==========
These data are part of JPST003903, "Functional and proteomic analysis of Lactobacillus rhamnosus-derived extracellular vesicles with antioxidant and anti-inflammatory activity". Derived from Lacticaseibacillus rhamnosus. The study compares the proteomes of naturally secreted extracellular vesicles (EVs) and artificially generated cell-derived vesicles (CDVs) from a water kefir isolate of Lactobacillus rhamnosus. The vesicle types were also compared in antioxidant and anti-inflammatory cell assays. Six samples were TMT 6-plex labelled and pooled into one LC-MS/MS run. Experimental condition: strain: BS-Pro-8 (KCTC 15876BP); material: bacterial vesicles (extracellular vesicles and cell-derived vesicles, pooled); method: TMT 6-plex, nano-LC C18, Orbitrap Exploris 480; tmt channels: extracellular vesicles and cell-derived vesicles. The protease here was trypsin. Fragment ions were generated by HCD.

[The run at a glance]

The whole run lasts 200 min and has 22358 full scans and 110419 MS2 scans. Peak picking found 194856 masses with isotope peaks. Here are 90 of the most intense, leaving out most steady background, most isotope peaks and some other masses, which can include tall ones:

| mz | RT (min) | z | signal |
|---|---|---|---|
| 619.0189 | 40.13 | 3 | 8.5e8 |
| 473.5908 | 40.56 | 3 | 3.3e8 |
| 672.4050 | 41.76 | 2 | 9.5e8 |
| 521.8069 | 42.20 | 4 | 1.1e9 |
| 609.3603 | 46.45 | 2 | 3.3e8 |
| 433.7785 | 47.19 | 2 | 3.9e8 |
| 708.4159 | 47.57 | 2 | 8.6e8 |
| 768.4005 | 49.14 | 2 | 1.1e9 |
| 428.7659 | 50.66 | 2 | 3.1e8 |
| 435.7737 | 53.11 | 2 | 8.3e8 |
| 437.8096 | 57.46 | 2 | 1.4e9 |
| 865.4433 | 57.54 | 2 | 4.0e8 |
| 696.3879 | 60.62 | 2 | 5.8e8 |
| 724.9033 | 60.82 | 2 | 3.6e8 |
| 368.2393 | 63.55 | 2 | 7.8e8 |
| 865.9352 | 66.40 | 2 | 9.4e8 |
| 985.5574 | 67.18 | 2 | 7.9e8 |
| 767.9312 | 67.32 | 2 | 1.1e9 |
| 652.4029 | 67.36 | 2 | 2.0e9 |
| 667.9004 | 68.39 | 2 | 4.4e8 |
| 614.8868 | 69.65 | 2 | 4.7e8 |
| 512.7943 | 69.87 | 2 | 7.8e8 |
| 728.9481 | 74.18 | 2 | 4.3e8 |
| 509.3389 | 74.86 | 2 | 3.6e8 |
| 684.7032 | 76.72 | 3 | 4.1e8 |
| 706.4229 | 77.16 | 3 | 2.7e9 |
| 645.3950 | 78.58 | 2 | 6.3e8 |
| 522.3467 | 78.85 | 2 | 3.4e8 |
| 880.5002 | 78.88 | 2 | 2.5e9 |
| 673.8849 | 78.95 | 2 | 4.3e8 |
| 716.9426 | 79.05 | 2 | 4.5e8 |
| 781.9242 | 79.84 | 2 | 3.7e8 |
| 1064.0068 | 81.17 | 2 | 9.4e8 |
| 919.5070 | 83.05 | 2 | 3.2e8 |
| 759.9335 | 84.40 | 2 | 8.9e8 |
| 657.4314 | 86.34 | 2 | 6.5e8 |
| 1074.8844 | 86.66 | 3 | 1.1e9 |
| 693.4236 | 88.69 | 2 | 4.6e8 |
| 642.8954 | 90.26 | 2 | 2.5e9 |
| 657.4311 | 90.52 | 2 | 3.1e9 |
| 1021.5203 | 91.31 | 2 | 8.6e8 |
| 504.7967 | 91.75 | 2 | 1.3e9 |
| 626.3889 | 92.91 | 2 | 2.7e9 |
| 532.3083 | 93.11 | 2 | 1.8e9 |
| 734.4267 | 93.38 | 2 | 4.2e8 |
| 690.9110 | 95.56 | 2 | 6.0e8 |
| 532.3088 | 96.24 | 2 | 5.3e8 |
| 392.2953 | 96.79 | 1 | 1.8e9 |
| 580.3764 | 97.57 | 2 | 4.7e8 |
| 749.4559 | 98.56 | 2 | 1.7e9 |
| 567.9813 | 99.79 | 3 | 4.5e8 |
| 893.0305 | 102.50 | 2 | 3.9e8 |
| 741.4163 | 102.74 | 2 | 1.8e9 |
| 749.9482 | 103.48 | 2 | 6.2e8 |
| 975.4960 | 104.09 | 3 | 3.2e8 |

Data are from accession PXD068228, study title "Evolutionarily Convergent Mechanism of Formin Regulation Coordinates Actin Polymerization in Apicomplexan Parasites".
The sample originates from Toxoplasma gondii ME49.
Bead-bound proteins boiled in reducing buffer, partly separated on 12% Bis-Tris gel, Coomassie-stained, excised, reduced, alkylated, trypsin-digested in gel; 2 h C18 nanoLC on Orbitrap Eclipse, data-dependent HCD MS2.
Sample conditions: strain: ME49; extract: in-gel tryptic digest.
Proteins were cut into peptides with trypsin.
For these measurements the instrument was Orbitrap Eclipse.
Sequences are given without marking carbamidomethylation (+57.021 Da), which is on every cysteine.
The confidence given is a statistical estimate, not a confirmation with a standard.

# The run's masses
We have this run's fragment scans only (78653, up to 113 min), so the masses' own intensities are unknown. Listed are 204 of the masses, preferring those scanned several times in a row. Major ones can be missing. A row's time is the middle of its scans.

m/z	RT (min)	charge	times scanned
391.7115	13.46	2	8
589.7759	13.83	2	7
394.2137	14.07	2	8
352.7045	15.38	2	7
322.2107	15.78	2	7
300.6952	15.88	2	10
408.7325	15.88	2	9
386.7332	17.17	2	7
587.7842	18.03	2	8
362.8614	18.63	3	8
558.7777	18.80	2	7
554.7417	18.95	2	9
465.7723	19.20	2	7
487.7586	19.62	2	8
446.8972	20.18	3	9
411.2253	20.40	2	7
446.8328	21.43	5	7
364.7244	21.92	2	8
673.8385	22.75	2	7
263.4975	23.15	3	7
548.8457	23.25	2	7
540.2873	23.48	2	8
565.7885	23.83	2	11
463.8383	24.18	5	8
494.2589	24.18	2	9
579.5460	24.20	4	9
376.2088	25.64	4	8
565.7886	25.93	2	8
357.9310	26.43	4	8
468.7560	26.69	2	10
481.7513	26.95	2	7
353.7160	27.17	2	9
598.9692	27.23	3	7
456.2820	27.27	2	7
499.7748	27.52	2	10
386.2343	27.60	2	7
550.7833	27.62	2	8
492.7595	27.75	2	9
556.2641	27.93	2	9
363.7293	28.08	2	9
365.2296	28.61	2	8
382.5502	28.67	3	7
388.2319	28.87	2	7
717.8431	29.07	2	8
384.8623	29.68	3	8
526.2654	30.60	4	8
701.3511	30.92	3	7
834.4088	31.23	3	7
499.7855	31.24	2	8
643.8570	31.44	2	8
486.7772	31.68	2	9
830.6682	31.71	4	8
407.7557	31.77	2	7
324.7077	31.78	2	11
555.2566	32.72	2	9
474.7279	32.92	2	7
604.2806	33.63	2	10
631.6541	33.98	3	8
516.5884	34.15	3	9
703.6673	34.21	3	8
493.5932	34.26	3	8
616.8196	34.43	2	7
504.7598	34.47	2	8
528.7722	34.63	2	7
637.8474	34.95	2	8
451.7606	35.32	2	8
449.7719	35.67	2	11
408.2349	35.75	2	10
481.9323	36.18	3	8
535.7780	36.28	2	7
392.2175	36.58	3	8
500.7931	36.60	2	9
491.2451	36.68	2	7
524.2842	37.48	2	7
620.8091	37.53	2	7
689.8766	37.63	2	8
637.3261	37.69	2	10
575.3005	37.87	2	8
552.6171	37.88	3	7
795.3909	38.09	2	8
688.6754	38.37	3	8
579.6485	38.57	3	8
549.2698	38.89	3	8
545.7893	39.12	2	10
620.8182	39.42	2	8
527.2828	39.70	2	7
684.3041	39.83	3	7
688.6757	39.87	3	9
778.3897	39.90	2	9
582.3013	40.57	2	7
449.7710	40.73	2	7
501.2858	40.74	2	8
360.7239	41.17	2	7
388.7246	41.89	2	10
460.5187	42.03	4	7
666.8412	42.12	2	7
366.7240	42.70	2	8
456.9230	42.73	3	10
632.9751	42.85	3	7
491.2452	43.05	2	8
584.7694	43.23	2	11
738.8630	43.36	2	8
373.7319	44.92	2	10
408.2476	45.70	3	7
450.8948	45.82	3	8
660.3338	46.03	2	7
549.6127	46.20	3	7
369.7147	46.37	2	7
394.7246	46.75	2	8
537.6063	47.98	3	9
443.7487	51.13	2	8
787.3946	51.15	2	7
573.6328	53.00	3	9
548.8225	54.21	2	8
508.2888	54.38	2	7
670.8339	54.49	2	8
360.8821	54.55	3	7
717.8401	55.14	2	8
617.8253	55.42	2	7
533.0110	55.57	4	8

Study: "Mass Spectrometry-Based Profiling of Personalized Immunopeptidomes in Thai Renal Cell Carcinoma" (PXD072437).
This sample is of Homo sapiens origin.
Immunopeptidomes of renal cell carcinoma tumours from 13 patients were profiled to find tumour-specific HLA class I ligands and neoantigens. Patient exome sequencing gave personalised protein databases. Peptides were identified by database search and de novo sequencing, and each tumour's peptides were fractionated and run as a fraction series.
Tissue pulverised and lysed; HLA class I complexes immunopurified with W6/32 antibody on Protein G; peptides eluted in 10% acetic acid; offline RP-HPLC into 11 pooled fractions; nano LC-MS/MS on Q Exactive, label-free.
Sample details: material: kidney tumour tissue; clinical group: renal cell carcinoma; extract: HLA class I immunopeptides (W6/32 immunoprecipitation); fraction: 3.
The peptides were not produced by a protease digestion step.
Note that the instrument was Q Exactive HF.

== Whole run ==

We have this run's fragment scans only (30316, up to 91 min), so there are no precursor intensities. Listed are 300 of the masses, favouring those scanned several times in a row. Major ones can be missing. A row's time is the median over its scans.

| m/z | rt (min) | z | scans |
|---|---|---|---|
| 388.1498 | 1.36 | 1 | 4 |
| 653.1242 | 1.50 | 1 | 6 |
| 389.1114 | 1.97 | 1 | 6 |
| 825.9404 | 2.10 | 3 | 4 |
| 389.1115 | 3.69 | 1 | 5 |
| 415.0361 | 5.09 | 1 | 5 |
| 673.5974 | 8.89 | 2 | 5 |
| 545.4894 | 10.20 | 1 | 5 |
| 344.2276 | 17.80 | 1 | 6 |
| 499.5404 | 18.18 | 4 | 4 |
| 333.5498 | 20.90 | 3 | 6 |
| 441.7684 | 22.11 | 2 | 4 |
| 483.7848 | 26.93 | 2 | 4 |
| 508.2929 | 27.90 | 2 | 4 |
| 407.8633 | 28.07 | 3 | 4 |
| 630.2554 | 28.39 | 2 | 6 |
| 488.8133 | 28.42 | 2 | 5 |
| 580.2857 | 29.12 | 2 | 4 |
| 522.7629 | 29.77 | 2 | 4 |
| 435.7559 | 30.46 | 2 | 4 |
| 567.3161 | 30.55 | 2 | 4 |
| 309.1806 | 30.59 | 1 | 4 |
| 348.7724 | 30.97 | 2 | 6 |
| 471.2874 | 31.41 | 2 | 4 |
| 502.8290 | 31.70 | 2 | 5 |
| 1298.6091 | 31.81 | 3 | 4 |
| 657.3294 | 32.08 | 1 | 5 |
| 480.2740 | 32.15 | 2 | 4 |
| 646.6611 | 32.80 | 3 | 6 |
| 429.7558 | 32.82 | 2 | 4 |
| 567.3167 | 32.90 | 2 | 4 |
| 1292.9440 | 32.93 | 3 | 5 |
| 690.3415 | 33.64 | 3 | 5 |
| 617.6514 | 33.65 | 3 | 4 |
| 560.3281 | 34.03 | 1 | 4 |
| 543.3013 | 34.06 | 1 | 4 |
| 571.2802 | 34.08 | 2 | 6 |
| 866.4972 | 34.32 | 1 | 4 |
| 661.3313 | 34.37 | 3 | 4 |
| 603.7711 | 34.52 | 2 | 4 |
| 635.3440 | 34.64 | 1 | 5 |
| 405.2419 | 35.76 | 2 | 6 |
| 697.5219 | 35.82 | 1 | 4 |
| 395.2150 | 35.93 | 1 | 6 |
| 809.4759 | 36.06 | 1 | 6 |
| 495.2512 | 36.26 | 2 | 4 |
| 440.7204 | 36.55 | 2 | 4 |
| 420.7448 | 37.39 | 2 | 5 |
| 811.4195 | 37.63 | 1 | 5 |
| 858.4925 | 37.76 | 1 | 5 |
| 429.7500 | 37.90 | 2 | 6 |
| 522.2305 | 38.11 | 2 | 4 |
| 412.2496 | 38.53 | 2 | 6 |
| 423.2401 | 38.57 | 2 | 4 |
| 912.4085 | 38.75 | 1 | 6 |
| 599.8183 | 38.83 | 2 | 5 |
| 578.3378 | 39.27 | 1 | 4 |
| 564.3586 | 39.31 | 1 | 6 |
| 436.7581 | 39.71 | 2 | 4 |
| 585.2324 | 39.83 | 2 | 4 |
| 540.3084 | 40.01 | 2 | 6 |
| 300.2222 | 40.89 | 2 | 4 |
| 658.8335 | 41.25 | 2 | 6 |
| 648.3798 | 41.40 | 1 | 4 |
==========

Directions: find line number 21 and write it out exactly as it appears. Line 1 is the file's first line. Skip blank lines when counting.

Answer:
| 865.9352 | 66.40 | 2 | 9.4e8 |